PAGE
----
since they first arrived to America centuries ago. European and Mexican foods played and

    continue to play a large role in the food culture. In the latter part of the 20th

    century, arrivals from

    different countries with very different food patterns added to American vibrancy.

    Today, ethnic restaurants of Middle Eastern origin and a wide variety of Asian restaurants, with

    their unique cooking, and use of exotic spices, herbs and other ingredients, create authentic

    ethnic foods that appeal to their culture. They can easily be found within short distances.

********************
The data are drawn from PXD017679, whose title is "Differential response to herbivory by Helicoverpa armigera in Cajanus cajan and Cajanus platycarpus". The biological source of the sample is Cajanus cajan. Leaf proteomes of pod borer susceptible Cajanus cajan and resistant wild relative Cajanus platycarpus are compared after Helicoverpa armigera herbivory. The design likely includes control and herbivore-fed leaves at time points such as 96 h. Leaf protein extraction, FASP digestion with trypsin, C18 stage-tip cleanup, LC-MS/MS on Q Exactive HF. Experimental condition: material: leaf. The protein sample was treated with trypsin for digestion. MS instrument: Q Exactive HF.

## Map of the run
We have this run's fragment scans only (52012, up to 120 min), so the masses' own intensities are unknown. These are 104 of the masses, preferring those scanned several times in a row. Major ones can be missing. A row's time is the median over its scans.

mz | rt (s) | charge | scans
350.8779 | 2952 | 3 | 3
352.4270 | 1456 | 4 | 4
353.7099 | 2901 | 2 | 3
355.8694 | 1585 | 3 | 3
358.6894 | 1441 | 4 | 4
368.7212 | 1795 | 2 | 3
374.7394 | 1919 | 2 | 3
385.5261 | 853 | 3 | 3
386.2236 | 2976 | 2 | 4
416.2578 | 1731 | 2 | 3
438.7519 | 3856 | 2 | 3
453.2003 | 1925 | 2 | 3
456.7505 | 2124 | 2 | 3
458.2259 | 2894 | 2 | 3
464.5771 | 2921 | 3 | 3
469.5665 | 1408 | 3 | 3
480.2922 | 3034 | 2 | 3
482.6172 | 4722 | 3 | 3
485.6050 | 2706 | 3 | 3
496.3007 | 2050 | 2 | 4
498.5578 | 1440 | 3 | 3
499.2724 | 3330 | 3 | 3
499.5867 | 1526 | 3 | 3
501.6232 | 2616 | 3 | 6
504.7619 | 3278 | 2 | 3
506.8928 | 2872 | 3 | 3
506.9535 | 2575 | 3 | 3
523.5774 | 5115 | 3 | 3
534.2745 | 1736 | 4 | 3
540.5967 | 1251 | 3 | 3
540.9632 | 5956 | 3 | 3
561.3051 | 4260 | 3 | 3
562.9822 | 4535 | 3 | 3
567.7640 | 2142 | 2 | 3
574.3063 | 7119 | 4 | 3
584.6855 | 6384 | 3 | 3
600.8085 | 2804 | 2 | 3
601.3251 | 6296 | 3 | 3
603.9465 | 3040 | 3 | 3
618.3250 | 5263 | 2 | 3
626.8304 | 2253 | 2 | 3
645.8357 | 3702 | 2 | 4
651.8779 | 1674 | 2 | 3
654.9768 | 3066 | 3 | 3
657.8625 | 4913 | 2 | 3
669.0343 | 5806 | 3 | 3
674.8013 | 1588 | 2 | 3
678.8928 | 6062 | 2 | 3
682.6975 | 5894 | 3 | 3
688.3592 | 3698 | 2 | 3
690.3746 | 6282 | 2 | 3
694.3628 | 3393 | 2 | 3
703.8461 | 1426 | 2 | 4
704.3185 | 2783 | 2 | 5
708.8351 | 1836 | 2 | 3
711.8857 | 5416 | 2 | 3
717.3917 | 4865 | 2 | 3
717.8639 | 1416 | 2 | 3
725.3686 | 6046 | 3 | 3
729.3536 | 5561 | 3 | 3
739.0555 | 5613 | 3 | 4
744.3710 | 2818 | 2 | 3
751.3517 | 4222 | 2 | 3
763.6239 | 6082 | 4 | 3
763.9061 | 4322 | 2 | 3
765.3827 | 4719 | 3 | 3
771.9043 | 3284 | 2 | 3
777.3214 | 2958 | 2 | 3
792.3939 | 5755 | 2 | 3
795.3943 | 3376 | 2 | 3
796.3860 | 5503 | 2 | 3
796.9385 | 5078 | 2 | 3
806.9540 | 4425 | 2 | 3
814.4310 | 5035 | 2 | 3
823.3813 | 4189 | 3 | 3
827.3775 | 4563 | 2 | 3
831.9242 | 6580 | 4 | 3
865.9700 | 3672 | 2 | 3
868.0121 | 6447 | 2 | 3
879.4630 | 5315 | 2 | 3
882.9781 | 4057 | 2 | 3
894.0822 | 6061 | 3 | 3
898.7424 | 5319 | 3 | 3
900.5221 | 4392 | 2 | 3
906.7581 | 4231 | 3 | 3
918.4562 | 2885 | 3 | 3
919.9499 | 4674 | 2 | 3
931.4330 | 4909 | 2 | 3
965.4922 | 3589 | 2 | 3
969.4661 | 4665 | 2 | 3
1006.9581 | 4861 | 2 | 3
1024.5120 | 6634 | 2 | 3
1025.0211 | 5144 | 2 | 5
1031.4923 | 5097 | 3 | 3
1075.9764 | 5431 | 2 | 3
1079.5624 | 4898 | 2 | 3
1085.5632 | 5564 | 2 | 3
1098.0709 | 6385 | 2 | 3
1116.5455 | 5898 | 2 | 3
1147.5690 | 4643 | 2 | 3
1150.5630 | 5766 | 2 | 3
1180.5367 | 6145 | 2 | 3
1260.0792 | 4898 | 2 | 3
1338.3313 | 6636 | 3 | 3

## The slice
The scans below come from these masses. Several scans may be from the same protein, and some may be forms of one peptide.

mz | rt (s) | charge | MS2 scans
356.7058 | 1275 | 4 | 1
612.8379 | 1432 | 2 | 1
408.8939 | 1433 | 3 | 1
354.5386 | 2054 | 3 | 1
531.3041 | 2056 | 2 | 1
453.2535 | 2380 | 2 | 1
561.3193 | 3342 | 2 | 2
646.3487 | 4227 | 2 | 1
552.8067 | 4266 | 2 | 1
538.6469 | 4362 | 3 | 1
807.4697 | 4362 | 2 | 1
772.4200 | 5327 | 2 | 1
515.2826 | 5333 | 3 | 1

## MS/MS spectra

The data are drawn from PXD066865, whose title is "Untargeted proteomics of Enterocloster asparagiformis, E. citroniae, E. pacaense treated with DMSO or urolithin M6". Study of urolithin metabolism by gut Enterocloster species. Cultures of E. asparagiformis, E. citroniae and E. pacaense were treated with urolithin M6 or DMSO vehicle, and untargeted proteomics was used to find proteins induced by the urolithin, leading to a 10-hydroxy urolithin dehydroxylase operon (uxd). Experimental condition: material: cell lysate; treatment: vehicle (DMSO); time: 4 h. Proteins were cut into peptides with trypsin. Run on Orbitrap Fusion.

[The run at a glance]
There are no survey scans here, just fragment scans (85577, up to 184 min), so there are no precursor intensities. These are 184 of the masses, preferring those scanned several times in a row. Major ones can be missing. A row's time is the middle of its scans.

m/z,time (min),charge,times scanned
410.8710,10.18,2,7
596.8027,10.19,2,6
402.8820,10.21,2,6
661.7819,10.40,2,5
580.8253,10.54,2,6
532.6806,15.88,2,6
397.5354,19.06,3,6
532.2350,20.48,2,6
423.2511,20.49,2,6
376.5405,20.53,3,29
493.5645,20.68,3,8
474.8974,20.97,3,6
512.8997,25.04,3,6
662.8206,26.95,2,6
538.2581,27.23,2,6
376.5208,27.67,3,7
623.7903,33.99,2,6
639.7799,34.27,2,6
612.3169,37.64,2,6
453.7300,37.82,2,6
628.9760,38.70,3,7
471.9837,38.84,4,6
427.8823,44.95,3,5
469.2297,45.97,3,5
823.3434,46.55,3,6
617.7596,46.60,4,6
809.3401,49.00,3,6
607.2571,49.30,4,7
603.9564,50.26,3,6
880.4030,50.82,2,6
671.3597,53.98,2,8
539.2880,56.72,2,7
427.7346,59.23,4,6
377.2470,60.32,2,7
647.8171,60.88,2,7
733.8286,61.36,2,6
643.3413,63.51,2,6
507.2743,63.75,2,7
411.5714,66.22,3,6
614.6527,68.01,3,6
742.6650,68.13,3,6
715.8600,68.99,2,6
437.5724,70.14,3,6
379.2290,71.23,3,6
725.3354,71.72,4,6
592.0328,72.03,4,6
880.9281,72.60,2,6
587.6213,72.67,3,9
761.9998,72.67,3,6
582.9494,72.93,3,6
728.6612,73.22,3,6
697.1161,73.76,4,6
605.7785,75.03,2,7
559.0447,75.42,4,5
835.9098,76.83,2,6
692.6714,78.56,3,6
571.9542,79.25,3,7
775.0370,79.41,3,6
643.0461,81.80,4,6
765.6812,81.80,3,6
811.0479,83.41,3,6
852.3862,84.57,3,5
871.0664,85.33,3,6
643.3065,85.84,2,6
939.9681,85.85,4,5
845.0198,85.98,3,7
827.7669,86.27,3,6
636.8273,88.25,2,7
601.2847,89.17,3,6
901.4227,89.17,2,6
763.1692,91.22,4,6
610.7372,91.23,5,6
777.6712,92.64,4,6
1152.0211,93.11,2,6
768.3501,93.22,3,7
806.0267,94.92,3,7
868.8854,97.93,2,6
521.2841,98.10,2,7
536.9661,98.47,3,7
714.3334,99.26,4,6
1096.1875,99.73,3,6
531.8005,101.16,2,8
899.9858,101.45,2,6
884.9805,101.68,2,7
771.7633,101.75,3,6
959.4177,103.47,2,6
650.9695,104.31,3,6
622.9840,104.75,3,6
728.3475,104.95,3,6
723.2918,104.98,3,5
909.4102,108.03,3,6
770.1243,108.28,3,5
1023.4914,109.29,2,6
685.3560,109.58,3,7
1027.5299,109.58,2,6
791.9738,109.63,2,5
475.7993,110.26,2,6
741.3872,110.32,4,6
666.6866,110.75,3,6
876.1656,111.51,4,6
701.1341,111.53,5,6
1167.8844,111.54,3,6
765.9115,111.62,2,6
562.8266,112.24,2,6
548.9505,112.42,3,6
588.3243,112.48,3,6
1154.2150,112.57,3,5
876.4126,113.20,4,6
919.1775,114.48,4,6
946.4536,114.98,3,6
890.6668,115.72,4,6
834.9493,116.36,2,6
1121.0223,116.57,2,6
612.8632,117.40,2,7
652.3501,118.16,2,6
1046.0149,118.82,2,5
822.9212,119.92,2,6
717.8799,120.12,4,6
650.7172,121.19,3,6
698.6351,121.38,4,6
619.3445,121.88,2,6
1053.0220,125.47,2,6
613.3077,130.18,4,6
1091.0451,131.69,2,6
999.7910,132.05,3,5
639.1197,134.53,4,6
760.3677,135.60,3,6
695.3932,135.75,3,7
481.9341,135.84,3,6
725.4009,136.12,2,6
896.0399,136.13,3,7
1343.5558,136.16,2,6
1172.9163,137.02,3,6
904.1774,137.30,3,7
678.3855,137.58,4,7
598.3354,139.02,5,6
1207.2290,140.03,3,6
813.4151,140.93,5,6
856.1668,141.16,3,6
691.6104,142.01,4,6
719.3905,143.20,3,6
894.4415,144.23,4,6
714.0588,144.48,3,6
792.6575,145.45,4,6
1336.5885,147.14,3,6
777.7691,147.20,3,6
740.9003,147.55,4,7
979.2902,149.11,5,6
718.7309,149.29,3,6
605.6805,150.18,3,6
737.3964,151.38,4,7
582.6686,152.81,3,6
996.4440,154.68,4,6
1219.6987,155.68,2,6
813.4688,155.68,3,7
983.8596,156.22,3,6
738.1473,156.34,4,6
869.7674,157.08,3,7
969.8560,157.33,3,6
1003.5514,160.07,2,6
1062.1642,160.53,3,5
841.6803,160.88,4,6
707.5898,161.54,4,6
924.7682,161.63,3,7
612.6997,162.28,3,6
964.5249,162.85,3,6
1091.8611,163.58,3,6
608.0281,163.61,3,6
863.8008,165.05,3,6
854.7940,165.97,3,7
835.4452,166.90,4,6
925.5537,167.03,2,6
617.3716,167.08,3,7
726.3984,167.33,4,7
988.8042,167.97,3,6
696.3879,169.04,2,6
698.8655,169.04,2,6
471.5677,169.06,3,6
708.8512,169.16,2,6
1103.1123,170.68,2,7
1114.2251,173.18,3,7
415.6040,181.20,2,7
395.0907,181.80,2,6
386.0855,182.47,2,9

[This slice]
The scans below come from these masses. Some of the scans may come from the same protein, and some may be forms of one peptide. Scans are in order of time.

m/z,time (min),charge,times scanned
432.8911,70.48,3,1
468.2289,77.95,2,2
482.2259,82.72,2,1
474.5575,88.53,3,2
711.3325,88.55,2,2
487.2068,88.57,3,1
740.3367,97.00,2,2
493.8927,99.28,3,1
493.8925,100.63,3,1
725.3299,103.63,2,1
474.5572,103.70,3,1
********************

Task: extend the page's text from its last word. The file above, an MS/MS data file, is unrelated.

In Minnesota, the arrivals of Hmong and African-born immigrants from across the continent with

    their unique food stores have added to the local gastronomy. The Somali community halal

    grocery stores with adventurous cooking and popular dishes of biriani, sambusa and halwa are

    fast finding a place in American fast-food outlets, but by and large traditional cooking continues

    to take place mostly at home for the family.

    In the midst of demographic shifts are animal slaughter methods and meat/food preparation

    requirements that remain unchanged and must be observed by followers of Islamic and Jewish

    faiths as dictated by halal and kosher practices of slaughter. Furthermore, traditional and

    culturally-specific habits of food preparation and food-handling coexist with more modern food-

    safety standards, to prevent food poisoning.

    Outbreaks of foodborne illness have periodically been observed among Minnesota residents,